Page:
Wabash College students will leave campus next week after the completion of one of the most unique semesters in the institution’s near 200-year existence.
The COVID-19 pandemic has put the traditional college experience on hold for both students and athletes at Wabash and hundreds of colleges and universities across the country, but the reality is Wabash was able to salvage some of the fall, and optimism is growing for a more normal spring semester.
“There are a number of Division III programs that have sent students and athletes home over the last several months, including within our conference,” Wabash athletic director Matt Tanney said. “I’m really proud of the fact that here we are in mid-November and we’ve navigated ourselves to a spot where we can close out the semester on campus and our students can have an on campus residential experience, and that goes well beyond athletics.”
Wabash and the North Coast Athletic Conference announced the cancelation of sanctioned winter sports championships in mid-October, along with a statement saying that official athletic practices and activities were canceled until at least Jan. 1.
With the news, Tanney and his coaches devised a plan to get athletes back to work on campus this fall with modified workouts. Something he believes has made a big difference.
“There’s still tremendous value in our students spending time with their teammates, their classmates, their coaches, and being in an athletic facility together and working out,” Tanney said. “Is it the way we would have drawn it up? No. Is it easy to do that without imminent competition? No. But we still feel like there’s a lot of value in having everybody together on campus and working out.”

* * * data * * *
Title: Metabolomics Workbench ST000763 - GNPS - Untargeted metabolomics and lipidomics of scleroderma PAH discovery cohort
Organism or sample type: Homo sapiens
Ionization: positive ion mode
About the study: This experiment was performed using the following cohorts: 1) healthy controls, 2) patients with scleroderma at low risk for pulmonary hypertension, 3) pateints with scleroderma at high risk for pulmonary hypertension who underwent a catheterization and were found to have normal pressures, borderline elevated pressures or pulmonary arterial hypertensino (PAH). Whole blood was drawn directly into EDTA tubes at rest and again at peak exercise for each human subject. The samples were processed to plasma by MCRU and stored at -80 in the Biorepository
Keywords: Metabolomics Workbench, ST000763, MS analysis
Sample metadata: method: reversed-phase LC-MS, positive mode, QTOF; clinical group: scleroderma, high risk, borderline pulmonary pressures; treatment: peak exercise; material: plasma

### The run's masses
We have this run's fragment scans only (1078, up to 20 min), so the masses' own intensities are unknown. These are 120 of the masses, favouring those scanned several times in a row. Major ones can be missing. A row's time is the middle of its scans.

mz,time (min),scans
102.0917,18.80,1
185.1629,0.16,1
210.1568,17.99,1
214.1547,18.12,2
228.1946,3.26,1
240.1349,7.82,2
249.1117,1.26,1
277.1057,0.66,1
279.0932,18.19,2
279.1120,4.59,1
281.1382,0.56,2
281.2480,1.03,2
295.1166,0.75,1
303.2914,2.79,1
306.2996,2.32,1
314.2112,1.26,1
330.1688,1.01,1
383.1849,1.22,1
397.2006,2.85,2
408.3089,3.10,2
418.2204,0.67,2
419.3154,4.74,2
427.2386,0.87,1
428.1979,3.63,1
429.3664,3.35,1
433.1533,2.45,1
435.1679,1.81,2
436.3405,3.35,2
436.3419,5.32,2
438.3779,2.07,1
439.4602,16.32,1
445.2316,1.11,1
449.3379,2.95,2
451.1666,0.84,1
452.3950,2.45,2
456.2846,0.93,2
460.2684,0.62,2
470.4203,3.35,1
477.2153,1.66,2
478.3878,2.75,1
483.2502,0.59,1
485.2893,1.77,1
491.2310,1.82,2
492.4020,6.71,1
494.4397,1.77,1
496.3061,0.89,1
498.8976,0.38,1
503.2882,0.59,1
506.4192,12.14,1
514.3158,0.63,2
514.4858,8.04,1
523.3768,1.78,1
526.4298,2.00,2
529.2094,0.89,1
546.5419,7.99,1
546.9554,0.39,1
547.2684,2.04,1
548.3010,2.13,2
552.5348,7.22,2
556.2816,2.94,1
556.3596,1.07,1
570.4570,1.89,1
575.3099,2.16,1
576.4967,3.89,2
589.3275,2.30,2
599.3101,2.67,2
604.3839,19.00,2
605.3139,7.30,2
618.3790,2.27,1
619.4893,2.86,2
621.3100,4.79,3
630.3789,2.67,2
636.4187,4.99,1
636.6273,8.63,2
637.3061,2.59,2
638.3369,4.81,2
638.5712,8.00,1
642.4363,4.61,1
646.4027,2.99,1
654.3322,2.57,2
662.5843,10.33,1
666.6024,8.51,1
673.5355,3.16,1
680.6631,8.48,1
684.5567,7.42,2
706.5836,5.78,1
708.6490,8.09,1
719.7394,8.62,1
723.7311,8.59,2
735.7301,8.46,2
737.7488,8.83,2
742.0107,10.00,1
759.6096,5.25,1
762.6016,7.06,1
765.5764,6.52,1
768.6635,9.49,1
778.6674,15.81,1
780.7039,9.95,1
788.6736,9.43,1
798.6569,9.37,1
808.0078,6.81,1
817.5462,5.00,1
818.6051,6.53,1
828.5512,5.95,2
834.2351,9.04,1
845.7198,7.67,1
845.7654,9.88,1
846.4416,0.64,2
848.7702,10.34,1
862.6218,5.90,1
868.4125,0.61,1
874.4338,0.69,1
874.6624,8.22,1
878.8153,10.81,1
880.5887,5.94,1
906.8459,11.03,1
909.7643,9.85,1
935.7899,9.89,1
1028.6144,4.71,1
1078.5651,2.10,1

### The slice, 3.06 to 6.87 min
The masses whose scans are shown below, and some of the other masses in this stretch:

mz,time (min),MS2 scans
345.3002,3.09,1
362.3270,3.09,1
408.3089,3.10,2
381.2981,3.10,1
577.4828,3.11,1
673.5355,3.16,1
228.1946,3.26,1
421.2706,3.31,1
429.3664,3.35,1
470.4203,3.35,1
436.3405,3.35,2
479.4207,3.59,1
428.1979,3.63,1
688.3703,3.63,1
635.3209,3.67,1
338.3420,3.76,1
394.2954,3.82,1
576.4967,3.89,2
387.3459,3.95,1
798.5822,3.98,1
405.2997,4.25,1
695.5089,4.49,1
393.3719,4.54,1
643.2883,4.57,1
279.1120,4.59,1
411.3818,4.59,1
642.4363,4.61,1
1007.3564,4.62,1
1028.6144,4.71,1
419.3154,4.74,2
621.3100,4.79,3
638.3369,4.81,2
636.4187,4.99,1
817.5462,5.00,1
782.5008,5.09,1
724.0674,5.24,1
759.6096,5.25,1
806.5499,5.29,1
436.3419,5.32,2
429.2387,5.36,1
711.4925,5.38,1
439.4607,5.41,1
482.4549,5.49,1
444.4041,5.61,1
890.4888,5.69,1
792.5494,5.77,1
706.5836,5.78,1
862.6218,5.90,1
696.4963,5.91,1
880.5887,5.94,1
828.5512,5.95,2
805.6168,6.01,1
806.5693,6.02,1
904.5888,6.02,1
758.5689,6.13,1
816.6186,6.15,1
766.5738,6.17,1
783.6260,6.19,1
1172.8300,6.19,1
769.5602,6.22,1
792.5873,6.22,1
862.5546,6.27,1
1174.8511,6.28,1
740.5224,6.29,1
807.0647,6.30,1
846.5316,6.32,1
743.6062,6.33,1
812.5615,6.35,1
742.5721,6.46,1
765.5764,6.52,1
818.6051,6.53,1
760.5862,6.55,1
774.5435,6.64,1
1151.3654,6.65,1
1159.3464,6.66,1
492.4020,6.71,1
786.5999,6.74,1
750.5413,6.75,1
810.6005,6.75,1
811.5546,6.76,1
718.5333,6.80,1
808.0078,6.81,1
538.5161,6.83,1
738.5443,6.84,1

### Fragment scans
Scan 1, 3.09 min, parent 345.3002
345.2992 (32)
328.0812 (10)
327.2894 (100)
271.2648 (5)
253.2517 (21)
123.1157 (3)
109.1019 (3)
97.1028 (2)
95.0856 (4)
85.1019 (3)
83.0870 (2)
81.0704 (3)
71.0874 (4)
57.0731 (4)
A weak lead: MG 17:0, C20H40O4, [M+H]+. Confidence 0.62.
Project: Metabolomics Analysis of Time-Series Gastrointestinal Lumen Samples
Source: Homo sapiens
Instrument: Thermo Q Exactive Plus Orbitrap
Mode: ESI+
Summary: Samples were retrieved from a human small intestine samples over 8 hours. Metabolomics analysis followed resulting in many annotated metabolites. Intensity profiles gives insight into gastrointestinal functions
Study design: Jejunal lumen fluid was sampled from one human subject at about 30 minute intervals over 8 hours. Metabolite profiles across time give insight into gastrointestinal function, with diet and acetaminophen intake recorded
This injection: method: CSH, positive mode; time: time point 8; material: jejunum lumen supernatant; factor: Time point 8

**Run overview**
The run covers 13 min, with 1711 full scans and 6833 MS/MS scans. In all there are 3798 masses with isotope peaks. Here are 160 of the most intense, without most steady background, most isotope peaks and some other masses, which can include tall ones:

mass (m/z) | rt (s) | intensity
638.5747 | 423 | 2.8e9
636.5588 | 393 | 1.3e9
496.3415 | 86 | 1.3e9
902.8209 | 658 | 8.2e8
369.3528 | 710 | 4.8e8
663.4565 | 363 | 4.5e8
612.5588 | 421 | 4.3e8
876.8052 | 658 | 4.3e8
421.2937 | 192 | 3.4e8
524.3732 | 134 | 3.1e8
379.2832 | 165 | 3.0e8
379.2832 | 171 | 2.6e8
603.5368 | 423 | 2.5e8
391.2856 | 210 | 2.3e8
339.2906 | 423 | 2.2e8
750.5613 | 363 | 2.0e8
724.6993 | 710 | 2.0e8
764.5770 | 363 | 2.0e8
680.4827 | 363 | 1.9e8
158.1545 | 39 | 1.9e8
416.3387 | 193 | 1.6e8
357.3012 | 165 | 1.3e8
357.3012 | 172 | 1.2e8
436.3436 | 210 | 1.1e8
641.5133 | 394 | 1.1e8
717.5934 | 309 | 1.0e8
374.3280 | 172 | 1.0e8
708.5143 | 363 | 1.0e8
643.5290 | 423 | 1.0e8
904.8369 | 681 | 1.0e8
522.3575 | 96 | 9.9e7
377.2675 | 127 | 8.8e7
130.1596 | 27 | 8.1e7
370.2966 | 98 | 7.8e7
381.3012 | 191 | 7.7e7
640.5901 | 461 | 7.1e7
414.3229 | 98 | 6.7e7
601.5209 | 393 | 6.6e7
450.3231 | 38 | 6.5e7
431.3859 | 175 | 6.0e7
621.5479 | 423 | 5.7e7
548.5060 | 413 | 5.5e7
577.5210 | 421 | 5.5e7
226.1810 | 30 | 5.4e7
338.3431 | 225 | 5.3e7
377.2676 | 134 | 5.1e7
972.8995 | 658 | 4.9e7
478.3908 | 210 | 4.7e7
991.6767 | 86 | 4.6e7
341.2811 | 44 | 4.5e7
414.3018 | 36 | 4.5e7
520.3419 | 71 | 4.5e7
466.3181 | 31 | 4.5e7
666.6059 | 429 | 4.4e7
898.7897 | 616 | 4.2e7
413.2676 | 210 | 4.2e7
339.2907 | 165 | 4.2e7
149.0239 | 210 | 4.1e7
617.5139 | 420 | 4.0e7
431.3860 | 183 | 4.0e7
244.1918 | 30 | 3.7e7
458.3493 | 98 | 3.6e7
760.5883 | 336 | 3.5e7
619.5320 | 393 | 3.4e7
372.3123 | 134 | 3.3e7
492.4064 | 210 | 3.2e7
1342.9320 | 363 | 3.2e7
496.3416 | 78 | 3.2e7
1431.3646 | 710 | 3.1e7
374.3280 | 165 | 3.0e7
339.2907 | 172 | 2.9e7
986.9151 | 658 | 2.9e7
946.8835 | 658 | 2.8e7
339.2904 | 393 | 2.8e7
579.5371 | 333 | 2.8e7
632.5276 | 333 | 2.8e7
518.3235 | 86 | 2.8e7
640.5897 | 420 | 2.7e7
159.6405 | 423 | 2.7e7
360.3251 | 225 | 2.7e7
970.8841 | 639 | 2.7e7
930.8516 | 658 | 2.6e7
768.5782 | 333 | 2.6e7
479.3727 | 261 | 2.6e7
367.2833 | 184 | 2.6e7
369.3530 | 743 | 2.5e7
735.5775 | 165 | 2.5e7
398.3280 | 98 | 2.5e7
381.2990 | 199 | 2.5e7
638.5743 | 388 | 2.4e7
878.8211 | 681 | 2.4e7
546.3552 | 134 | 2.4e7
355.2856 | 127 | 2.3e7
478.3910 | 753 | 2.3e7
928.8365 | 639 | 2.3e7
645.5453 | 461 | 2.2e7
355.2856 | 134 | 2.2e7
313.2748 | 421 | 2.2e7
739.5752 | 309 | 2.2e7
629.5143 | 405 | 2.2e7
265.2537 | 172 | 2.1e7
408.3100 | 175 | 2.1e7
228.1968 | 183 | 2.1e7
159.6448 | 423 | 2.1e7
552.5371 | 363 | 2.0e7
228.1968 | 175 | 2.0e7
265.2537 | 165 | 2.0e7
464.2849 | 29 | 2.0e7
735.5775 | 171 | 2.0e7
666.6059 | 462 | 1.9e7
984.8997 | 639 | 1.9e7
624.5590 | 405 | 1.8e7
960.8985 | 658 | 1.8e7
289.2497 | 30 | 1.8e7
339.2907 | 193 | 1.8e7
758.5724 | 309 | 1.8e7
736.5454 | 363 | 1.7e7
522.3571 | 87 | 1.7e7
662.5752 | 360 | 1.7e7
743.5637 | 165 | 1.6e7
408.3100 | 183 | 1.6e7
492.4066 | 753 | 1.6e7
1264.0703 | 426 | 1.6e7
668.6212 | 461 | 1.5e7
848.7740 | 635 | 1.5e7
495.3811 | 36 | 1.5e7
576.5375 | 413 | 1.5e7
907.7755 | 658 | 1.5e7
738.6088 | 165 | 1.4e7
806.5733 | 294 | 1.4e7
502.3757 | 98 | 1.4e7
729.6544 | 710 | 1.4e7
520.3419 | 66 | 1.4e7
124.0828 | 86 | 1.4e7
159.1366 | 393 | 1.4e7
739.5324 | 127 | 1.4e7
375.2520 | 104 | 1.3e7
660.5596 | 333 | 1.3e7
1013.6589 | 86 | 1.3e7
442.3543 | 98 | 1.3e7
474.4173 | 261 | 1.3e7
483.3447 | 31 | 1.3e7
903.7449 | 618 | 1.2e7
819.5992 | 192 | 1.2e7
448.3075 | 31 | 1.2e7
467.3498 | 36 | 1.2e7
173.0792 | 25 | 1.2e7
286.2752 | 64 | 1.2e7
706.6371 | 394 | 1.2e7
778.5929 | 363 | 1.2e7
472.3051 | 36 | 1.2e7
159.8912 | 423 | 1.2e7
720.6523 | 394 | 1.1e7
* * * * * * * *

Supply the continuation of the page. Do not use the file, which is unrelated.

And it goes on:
Tanney says the return of athletics almost solely depends on the ability to test athletes.
“It’s a complex environment,” he said. “When you really simplify it as much as you can, as complicated as it is, it really does come down to testing. How can we move forward and compete in a way where we have adequate and reliable supply of testing?”
While Division I football has returned to the turf in recent weeks, Tanney says that’s like comparing apples and oranges when comparing it to schools like Wabash.
“It’s complicated, but the calculus at the Division I level is certainly different for Division III programs, which are less reliant on media rights and ticket sales as revenue sources,” he said. “Access to testing, of course, remains a significant factor, but the decision-making process at Big 10 programs is simply not the same in the NCAC, among private liberal arts colleges. It’s two different ecosystems.”
Tanney and his peers at the Divison III level are optimistic that sports could return to their campuses in the spring, but it’s an ever-evolving situation.
For now, Wabash winter athletes like senior basketball star Jack Davidson and senior wrestler Kyle Hatch are hoping to leave their final mark as Little Giants — while also having a realistic understanding of the situation.
“Our athletes are very competitive,” Tanney said. “They want to win. They want to be on the court, and they want to be on the field. The absence of competition is certainly jarring, it’s certainly difficult, and certainly painful.
I think all that being said they have a very realistic view of their athletic careers and where it fits in the big picture, but that doesn’t make it hurt any less.”